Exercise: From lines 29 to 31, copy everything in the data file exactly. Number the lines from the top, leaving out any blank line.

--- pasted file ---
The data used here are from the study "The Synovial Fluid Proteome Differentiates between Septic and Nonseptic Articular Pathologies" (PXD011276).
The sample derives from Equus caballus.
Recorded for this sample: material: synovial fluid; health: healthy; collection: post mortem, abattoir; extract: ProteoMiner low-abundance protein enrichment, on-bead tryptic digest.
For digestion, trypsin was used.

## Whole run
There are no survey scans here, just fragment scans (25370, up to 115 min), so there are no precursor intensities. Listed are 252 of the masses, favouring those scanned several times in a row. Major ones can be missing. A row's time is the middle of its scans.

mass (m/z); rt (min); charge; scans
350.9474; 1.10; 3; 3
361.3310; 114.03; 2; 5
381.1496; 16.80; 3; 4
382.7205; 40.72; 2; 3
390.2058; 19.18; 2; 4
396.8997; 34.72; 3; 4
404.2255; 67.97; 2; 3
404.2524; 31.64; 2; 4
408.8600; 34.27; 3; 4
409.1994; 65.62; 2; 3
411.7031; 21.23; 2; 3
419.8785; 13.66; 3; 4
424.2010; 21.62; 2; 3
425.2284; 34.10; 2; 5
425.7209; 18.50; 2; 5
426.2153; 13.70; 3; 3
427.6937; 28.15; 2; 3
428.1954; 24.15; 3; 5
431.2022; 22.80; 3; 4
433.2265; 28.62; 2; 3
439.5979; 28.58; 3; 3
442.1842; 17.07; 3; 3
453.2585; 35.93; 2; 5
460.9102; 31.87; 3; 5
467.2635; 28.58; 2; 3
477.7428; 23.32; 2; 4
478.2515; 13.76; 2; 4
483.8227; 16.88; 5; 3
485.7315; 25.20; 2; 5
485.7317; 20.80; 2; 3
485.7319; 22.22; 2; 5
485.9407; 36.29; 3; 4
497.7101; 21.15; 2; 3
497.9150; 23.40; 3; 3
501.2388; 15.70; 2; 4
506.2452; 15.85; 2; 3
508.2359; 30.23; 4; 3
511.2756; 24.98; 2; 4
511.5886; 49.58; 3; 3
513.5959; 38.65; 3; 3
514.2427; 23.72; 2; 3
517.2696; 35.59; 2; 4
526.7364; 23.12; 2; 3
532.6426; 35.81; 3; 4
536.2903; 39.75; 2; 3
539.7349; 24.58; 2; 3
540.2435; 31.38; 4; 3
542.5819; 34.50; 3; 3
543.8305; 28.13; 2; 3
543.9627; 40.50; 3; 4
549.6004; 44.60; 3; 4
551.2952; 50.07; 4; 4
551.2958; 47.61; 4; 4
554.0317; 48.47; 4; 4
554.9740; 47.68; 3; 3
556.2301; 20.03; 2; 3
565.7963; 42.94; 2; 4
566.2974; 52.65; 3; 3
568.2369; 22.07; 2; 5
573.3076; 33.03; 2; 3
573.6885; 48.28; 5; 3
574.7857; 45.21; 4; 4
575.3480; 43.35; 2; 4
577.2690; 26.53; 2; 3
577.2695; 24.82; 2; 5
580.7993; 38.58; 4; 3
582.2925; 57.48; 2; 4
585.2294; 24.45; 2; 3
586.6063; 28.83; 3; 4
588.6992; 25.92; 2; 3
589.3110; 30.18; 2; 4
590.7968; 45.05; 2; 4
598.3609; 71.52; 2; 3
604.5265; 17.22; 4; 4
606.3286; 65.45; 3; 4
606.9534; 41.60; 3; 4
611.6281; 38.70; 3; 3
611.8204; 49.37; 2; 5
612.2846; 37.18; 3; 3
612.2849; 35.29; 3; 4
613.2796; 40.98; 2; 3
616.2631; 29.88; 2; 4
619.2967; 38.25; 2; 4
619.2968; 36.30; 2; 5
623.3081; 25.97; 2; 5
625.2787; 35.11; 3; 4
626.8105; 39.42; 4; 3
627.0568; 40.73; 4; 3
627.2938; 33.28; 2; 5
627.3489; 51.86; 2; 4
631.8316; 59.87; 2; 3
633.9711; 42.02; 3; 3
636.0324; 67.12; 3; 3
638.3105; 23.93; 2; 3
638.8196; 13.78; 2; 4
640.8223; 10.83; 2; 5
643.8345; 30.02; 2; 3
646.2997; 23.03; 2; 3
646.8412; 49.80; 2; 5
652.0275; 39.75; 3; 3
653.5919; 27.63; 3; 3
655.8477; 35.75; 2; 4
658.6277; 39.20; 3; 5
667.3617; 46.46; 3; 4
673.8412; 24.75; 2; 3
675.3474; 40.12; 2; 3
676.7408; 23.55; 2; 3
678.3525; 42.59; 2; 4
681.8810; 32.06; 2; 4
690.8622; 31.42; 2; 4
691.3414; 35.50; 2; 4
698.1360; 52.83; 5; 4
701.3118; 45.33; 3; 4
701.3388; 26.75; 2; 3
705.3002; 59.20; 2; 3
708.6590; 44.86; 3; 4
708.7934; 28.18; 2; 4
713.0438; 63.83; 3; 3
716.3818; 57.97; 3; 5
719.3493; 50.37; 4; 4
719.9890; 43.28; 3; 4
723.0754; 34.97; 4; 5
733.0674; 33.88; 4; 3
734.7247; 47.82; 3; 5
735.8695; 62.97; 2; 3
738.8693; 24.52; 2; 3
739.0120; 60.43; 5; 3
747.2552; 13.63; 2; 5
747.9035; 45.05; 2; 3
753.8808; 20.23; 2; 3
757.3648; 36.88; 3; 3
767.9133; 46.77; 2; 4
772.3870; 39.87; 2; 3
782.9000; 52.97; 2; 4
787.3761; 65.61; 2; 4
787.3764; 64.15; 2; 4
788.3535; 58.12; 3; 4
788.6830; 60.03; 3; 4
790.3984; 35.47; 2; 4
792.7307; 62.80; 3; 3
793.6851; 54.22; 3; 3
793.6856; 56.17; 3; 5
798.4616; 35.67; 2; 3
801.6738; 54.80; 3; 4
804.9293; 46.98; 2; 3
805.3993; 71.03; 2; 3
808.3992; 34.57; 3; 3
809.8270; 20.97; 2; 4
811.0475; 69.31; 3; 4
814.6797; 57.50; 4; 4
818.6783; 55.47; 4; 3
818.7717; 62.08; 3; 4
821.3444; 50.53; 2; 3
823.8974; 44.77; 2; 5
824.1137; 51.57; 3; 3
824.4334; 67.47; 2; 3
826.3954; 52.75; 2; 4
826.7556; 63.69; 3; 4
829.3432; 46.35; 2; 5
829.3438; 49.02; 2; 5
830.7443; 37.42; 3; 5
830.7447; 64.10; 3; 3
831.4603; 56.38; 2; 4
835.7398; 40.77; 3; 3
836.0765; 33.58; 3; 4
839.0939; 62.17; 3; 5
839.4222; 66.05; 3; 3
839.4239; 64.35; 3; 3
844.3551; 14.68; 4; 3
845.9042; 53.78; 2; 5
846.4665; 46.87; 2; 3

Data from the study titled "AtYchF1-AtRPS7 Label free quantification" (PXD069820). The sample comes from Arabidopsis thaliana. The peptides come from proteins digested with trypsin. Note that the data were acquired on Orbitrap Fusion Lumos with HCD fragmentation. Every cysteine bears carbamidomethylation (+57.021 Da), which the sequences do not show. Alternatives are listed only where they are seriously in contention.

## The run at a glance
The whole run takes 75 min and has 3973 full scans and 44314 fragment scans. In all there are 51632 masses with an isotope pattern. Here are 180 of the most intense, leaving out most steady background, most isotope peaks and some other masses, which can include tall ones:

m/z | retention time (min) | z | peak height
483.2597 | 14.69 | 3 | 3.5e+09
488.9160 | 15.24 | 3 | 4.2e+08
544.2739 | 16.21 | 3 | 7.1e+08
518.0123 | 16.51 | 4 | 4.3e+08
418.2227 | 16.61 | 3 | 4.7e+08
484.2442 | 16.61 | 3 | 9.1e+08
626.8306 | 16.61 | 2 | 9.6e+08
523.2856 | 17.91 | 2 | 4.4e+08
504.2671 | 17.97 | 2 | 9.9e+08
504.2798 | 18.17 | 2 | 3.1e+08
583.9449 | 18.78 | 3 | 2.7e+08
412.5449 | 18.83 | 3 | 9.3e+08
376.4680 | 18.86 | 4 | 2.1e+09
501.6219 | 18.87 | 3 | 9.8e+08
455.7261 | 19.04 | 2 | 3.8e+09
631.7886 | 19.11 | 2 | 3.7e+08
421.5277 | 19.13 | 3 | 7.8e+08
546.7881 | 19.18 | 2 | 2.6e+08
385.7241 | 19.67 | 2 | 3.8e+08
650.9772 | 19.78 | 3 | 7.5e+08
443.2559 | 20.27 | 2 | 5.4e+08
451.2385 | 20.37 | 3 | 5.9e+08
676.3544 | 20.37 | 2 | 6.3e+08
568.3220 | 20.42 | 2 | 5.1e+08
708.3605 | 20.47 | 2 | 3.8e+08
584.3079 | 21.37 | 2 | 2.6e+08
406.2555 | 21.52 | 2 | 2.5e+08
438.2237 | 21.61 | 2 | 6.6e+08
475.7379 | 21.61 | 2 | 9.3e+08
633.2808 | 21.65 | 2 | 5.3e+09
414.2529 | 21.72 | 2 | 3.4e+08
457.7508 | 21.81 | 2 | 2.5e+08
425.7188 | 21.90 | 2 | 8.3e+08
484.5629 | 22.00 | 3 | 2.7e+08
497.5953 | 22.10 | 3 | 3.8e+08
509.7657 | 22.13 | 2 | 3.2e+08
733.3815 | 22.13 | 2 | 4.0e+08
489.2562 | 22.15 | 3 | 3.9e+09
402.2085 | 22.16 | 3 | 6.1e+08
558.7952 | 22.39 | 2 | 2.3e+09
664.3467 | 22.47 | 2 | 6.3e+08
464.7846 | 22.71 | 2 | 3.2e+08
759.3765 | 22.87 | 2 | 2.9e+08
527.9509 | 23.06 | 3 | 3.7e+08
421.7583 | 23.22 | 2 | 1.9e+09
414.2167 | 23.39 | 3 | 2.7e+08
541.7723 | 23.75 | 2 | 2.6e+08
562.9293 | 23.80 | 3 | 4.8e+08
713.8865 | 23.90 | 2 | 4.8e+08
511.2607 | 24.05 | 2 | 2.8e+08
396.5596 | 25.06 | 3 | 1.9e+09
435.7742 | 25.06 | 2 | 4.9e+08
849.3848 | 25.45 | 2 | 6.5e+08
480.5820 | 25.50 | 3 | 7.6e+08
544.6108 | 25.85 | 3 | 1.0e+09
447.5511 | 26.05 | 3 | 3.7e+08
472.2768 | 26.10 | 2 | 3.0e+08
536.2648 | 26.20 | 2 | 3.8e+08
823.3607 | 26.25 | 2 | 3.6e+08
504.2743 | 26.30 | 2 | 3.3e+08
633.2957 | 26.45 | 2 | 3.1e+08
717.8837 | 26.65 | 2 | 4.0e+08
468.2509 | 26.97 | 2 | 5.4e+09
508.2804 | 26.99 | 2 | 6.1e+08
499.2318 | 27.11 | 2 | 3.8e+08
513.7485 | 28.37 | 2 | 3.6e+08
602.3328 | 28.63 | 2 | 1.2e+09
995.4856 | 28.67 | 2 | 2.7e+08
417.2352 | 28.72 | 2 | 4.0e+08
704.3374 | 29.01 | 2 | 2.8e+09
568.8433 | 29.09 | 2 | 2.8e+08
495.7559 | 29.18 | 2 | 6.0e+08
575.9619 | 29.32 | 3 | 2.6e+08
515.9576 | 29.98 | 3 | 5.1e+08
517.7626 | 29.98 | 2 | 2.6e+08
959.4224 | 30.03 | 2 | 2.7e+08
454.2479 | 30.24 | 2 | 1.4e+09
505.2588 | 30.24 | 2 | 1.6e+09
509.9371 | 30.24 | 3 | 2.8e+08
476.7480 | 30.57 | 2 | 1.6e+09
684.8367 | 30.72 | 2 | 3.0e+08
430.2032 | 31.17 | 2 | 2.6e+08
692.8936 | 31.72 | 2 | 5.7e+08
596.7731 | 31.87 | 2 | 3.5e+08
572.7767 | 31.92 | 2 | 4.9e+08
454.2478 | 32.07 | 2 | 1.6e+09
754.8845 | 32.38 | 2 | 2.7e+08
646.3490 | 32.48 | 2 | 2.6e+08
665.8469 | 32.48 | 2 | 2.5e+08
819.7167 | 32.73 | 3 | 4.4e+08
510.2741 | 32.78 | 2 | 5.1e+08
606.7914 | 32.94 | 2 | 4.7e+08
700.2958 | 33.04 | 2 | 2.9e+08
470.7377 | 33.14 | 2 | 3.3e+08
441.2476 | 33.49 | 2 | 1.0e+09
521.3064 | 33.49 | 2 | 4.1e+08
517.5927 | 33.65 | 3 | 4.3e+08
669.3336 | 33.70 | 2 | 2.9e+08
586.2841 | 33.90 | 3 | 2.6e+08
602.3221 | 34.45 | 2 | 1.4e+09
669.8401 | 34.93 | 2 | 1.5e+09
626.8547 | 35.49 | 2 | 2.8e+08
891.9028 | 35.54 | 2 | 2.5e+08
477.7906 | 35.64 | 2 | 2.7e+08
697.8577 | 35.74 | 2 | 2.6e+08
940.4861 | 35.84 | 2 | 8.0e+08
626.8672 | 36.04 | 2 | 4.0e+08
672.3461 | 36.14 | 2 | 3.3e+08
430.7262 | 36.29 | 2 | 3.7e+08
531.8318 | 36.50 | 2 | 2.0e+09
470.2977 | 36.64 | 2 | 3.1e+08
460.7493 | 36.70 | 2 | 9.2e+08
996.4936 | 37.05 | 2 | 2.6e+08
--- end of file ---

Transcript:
442.1842; 17.07; 3; 3
453.2585; 35.93; 2; 5
460.9102; 31.87; 3; 5